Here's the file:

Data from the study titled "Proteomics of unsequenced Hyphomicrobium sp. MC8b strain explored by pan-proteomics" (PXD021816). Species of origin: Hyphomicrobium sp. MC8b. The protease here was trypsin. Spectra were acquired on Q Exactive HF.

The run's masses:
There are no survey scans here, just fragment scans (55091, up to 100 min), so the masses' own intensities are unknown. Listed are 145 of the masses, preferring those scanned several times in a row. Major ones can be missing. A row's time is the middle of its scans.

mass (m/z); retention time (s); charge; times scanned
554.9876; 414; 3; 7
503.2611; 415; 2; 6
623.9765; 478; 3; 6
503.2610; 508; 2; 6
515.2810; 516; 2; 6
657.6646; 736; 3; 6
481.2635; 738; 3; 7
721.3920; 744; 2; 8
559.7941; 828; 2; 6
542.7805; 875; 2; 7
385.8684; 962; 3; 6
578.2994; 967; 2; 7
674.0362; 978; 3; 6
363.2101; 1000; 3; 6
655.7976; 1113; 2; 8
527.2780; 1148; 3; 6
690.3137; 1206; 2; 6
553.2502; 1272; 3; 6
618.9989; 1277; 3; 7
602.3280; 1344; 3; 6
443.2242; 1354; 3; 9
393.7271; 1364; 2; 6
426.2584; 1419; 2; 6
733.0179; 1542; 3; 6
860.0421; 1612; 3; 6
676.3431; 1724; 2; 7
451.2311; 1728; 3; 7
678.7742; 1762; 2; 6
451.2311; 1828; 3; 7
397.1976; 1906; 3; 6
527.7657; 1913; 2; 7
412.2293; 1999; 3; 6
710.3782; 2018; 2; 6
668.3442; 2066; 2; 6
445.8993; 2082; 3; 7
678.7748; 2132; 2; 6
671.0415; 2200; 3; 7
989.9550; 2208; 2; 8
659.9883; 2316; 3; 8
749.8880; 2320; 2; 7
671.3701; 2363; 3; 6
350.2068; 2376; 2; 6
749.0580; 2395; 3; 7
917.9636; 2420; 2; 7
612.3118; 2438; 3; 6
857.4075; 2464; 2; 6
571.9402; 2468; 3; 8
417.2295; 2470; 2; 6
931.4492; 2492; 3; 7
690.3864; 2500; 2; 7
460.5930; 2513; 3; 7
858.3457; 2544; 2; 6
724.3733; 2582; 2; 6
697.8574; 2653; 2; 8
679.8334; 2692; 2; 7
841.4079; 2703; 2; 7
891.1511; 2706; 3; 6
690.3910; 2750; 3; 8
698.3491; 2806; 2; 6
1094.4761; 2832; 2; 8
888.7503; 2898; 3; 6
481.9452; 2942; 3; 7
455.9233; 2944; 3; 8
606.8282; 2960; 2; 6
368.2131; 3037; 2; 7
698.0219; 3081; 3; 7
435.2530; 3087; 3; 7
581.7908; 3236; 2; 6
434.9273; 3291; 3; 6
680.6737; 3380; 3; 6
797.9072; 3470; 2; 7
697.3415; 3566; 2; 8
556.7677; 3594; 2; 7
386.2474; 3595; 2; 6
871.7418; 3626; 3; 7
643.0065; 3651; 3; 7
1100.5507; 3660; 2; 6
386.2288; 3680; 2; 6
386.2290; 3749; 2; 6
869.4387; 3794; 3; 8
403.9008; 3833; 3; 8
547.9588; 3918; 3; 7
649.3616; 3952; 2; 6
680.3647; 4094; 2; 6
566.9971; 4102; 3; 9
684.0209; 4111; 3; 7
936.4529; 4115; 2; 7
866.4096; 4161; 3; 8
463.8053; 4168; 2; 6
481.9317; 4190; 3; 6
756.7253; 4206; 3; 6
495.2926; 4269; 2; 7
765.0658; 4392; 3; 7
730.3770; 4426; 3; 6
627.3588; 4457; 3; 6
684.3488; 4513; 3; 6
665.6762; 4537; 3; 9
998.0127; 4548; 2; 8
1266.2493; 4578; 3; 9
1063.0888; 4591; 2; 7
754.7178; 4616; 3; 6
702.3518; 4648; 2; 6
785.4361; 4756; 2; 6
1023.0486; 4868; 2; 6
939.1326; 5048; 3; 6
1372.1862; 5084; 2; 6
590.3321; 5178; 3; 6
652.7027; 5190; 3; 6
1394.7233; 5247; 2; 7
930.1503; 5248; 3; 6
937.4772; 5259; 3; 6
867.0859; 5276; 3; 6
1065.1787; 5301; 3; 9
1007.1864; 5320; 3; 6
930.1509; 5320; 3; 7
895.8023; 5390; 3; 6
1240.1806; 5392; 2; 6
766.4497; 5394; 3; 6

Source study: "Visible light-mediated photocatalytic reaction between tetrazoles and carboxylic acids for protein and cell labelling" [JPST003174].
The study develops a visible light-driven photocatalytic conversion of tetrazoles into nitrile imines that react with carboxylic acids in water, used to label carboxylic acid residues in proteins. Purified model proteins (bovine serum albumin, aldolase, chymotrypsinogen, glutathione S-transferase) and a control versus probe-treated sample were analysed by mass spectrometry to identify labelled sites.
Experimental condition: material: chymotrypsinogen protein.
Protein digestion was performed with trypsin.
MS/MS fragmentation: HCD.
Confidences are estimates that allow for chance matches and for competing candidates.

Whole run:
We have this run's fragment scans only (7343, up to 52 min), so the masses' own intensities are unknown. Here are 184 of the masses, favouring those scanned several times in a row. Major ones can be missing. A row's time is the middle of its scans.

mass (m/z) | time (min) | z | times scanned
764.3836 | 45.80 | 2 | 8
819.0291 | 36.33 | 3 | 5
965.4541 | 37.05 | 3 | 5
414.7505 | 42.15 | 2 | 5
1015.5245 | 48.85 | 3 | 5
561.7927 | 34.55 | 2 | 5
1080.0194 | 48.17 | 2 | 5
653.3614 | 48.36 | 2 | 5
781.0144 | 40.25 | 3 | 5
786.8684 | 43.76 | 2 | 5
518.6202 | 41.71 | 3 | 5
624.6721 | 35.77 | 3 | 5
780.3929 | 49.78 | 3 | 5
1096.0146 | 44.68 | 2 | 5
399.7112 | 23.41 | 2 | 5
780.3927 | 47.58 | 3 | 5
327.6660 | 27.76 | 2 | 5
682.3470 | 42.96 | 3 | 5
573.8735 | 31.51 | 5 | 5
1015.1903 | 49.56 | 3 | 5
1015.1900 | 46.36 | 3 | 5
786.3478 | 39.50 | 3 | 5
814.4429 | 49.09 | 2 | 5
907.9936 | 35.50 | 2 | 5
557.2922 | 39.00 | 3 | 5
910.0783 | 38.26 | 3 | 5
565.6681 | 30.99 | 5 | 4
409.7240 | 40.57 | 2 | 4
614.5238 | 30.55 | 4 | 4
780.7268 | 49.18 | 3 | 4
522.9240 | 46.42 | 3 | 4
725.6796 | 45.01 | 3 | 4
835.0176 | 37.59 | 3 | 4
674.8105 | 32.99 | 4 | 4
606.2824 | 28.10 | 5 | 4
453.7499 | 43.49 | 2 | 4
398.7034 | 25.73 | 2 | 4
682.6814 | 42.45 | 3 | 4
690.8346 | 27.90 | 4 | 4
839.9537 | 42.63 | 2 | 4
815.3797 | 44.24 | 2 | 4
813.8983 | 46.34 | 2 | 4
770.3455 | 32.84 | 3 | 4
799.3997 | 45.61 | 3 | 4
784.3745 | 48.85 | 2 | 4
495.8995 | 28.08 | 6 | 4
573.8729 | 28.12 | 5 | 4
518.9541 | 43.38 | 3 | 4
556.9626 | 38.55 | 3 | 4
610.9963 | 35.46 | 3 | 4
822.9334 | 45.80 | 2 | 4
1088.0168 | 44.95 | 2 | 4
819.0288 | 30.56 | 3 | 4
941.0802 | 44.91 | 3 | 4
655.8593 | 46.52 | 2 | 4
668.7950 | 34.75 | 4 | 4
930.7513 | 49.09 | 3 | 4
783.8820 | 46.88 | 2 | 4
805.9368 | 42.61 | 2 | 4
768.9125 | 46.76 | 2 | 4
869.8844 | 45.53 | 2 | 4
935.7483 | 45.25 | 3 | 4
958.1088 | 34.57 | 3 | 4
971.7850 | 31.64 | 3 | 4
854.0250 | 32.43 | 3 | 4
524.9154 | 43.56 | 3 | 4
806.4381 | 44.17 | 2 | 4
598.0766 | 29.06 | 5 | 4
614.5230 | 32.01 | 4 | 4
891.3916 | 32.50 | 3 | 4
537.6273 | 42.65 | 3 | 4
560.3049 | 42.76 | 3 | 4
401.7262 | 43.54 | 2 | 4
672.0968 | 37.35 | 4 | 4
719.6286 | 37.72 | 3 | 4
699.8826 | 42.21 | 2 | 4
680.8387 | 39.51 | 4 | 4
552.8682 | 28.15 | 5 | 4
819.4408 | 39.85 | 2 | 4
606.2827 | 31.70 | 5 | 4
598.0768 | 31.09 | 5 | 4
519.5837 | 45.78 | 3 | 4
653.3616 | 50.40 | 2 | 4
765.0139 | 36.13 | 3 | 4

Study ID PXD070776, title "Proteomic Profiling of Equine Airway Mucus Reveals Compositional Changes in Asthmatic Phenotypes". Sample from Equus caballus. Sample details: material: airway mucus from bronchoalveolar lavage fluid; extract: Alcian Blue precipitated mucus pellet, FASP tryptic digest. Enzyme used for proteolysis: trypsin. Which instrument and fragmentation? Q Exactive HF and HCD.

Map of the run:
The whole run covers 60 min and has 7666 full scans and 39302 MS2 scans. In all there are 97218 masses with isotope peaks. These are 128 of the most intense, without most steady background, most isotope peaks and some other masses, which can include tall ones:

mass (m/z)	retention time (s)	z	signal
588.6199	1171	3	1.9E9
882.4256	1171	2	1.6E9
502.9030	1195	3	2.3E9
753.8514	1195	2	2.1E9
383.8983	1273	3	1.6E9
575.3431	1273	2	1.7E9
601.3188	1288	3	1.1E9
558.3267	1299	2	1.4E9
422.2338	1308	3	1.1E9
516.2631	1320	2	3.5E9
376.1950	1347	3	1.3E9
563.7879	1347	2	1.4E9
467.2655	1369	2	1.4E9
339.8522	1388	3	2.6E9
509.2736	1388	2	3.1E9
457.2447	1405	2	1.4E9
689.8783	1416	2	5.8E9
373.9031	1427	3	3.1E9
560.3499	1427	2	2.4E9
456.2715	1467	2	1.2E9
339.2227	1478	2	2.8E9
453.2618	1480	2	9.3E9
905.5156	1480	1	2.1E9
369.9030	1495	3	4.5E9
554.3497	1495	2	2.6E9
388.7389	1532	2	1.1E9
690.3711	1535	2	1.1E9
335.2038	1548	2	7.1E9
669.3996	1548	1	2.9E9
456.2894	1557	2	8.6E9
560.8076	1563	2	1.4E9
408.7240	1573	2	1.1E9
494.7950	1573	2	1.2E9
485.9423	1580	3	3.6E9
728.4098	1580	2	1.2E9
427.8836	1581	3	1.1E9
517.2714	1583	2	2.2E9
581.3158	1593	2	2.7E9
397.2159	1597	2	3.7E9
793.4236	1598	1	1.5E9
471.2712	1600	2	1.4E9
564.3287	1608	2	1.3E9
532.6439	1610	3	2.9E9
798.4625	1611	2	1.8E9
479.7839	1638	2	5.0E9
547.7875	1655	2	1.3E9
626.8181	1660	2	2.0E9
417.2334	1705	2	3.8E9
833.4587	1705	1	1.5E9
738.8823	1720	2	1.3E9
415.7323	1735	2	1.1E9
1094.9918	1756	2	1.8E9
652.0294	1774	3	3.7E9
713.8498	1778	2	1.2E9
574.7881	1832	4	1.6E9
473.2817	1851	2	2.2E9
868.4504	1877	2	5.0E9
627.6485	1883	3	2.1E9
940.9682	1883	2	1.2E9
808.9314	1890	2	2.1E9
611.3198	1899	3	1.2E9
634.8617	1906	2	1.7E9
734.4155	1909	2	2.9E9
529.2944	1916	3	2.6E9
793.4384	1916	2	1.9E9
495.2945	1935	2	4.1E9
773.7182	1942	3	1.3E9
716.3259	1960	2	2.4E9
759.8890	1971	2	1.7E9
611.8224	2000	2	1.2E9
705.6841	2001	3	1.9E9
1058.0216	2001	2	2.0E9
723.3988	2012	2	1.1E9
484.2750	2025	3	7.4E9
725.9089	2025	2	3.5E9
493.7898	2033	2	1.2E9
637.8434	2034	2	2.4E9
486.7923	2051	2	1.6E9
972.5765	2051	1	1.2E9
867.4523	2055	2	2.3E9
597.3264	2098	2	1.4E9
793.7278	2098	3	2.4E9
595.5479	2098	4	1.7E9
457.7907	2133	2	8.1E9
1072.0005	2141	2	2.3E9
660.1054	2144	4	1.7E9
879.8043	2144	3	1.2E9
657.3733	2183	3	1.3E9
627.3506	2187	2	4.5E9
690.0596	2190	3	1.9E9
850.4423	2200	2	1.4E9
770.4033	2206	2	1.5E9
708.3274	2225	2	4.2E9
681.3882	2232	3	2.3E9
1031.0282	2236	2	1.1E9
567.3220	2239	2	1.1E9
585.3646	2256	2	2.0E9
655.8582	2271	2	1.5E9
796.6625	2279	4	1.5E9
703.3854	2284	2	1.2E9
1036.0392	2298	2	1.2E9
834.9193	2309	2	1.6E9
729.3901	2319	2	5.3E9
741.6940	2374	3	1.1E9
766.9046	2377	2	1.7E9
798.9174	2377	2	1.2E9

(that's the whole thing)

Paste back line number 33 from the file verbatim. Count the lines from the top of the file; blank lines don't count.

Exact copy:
451.2311; 1828; 3; 7